A year or two back in Virginia, the renowned jam band Phish and a bluegrass festival shared a parking lot between venues. If you can imagine what the middle of the night, cross-pollinated jam sessions sounded like, you have a pretty good idea of what Leftover Salmon delivers on its new CD, Aquatic Hitchhiker. There’s lots of great picking in a mishmash of styles, resulting in music that will leave some folks dancing and others fuming.
Aquatic Hitchhiker, due out May 22 on Los Records is definitely NOT bluegrass. This is music for the Big Tent crowd, and for some of the songs on this project, you’ll need a really, really big tent.
That said, there’s plenty here that bluegrassers will find familiar, including stellar banjo work from newcomer Andy Thorn, hot mandolin licks from Drew Emmit, and scorching guest fiddling from Jason Carter. The rest of the fish are founding member Vince Herman on guitar, Greg Garrison on bass and Jose Martinez on percussion. All of the regulars except Martinez add vocals.
While true grass is mostly only hinted at here, the band is ready to reach out to the summer festival crowds and try to win some converts.
“I think we can please those people,” Thorn told me the other day. “I think we can win over fans at a bluegrass festival. We can play a full set of bluegrass, including the old standards, or we can play all originals for 10 minutes at a time, depending on the audience.”
The new project features all original material. There’s some Cajun, some calypso, a bit of blues and, yes, a bit of bluegrass. Think The Band meets the Dead meets the Nitty Gritty Dirt Band, and you’ll be in the ballpark. The end result, Thorn said, is “a little rootsier” than the band’s previous recordings.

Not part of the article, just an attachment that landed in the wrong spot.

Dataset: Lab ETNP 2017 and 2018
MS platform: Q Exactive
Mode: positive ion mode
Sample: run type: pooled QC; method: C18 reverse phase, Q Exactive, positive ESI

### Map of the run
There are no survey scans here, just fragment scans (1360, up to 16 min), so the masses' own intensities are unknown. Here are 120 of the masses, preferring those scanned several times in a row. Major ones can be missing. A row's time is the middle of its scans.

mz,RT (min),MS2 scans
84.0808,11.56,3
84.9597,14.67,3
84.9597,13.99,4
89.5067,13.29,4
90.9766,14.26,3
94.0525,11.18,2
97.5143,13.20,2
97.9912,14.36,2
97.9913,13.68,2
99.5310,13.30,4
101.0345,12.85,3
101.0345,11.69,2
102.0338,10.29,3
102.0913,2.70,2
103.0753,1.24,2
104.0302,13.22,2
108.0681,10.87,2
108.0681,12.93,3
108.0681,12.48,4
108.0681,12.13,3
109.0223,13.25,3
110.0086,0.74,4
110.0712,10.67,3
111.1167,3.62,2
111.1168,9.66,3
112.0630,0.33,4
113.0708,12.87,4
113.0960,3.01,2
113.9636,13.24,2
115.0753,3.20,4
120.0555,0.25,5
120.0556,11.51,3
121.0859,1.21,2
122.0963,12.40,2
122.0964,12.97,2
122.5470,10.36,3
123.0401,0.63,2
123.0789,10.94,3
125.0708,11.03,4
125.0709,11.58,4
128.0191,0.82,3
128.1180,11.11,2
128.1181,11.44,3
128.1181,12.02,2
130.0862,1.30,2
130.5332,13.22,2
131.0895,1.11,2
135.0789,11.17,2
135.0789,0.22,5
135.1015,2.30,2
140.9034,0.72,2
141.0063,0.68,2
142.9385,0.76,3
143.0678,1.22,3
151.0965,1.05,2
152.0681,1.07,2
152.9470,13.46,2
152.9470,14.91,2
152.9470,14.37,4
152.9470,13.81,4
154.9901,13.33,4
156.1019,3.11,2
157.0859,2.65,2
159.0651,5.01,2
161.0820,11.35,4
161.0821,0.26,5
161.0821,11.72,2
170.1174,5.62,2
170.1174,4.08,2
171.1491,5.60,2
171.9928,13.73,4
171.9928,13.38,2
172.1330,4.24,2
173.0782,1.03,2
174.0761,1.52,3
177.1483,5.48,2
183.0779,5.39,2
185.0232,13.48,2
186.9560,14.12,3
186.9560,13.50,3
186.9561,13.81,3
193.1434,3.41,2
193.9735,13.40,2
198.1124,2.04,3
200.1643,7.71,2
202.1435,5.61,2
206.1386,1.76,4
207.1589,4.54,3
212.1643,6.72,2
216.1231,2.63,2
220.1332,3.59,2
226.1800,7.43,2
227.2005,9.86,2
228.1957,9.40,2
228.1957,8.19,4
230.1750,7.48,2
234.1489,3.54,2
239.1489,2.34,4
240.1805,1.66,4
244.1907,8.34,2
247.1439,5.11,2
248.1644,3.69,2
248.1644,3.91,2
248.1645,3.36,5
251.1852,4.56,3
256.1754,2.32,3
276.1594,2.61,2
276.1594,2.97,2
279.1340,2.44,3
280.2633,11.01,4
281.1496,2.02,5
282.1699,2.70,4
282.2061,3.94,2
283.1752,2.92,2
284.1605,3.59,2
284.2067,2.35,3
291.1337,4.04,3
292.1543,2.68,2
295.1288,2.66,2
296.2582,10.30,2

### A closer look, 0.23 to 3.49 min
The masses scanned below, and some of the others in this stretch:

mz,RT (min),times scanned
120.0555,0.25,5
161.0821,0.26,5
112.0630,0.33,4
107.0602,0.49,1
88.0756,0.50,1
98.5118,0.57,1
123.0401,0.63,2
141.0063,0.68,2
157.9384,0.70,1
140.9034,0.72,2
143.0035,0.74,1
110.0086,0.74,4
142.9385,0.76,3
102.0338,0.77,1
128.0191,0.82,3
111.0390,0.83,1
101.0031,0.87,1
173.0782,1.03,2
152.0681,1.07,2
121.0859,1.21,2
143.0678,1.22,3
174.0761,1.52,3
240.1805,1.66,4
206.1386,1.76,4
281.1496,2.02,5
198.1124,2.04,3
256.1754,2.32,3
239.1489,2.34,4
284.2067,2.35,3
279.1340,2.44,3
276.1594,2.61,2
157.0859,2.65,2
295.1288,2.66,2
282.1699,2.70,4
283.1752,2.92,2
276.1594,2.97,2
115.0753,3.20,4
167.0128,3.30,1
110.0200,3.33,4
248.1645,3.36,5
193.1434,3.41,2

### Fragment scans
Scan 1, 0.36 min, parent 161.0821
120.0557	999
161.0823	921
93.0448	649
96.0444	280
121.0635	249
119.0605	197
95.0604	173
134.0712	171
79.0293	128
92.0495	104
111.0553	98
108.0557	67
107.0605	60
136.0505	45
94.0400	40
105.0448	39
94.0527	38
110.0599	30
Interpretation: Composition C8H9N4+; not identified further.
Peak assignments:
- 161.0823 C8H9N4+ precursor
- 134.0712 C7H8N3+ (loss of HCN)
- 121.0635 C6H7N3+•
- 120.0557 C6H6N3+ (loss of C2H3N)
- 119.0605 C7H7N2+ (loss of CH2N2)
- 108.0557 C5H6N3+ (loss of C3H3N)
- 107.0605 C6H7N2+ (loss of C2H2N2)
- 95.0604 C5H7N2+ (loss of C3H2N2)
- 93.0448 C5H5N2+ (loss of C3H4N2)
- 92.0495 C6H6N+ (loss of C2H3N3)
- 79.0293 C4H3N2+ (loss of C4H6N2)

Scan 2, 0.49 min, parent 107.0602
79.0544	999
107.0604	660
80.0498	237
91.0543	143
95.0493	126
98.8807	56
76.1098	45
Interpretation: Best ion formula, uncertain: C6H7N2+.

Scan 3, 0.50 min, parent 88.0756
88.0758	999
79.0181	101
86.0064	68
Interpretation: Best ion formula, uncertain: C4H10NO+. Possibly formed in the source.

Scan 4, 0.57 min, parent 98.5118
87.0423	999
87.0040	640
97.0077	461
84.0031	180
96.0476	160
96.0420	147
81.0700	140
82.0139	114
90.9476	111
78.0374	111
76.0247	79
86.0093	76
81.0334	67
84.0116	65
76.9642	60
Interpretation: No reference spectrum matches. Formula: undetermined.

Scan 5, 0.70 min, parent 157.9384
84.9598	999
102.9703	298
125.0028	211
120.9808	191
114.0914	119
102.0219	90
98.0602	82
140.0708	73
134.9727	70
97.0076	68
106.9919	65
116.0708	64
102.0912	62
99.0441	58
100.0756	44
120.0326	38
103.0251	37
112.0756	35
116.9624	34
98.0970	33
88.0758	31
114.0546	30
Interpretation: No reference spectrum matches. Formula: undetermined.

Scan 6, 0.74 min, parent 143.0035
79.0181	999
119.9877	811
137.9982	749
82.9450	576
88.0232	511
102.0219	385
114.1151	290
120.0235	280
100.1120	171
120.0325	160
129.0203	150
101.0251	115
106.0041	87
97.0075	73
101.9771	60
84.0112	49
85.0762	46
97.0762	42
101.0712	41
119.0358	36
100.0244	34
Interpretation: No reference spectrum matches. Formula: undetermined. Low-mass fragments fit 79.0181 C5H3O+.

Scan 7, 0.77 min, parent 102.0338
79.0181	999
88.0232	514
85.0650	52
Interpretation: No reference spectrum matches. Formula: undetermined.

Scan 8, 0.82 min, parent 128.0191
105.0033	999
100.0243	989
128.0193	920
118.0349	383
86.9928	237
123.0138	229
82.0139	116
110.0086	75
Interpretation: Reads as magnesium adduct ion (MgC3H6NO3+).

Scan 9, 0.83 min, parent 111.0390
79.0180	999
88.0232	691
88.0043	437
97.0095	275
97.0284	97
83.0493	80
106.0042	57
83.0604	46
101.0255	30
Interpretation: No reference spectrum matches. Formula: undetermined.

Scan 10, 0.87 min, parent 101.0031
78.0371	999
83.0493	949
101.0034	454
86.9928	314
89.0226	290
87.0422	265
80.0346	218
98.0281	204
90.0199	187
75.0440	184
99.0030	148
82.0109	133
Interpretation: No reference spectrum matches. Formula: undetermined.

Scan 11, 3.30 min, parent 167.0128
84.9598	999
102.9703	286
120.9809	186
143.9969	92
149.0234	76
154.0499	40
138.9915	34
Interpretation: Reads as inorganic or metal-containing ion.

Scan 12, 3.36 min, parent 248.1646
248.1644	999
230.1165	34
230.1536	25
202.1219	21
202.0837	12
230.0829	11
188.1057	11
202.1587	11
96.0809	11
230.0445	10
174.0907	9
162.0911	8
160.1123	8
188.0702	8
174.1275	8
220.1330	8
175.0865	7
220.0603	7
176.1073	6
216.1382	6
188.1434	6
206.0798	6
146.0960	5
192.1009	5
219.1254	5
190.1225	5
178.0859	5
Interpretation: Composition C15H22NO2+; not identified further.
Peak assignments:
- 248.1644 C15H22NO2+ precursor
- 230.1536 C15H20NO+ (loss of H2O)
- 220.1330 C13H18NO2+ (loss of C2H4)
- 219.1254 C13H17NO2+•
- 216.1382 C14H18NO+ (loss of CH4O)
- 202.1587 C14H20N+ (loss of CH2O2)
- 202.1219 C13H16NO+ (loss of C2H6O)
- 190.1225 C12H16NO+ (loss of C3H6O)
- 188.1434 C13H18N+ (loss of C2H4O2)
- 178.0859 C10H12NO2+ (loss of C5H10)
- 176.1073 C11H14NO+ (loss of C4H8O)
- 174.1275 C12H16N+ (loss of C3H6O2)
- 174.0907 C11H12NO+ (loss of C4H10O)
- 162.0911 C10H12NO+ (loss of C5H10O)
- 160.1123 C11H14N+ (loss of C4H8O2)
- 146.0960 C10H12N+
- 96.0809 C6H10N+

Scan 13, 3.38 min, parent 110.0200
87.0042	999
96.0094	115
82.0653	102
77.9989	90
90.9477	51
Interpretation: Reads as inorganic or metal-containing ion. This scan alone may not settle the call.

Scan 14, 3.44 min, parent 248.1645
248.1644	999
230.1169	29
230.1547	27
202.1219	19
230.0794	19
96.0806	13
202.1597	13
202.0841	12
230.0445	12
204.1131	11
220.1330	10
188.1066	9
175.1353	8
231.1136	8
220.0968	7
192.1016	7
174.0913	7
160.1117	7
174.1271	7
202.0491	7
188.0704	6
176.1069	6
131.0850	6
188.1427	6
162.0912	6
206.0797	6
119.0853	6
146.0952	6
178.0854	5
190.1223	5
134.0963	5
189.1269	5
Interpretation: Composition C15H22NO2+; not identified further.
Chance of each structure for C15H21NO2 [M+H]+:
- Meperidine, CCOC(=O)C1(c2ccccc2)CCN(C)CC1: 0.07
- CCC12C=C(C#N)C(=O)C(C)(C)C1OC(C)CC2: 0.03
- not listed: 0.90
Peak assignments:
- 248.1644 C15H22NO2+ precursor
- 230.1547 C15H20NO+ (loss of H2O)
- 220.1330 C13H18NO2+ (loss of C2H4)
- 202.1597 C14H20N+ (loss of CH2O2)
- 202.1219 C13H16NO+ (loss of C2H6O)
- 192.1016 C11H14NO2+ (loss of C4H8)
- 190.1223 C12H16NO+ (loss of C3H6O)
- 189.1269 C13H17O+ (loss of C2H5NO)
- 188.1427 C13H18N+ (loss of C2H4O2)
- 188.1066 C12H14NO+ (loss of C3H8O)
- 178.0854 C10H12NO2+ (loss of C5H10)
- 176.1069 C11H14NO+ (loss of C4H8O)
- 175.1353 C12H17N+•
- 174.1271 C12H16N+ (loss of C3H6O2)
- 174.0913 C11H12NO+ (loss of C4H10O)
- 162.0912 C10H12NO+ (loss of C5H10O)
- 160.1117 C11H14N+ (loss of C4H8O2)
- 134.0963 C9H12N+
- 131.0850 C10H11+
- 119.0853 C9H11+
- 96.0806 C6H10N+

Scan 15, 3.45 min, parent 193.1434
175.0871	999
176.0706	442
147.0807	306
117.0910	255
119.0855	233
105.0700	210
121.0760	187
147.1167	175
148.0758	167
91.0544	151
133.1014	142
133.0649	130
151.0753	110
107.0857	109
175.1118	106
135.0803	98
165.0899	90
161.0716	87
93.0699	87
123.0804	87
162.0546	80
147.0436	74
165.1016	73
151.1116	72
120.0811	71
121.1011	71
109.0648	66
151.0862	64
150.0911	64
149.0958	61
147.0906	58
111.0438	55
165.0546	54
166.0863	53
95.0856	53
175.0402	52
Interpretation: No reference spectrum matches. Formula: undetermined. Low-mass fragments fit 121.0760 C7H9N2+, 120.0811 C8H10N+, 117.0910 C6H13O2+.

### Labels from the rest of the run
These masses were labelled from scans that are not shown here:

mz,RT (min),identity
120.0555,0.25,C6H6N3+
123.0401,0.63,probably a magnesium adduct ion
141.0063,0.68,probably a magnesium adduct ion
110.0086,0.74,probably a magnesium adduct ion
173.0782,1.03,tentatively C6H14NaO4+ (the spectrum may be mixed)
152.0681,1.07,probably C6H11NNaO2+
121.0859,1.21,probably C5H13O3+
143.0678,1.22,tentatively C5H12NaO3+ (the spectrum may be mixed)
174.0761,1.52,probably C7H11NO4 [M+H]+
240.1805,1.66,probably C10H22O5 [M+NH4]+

While the songs aren’t publicly available yet, I can tell you that even hardcore bluegrass traditionalists will be tapping and bouncing along to Kentucky Skies, which Herman wrote. It gets my vote for best song of the bunch. Lyrically, it’s got just about everything you can find in a bluegrass song – references to Bill Monroe, moonshine, a cabin and, yes, Kentucky.
I first saw Kentucky when I turned 17,
and I hitchhiked out of Pittsburgh to chase a bluegrass dream.
I went to my first festival and I drank a little ‘shine,
watching Bill Monroe sing of Walls of Time.
The instrumental work is solid, too, from Thorn’s John Hartford style banjo kickoff in an Open E tuning to Carter’s sawing on the fiddle. Yeah, there are drums, too, but so it goes.
There are touches of grass, too, in Liza, and on Thorn’s title cut, an intriguing instrumental with stellar picking.
Thorn, the newest member of the band, is from North Carolina and comes from a bluegrass background. He said fitting in with the band was easy because he and others have been friends for many years. But, he acknowledged, “getting used to the whole drum thing and plugging in, that was the biggest challenge.”
That will be a big challenge for many Bluegrass Today readers, as well, but it’s worth making the effort. There’s some great music here, no matter what you call it.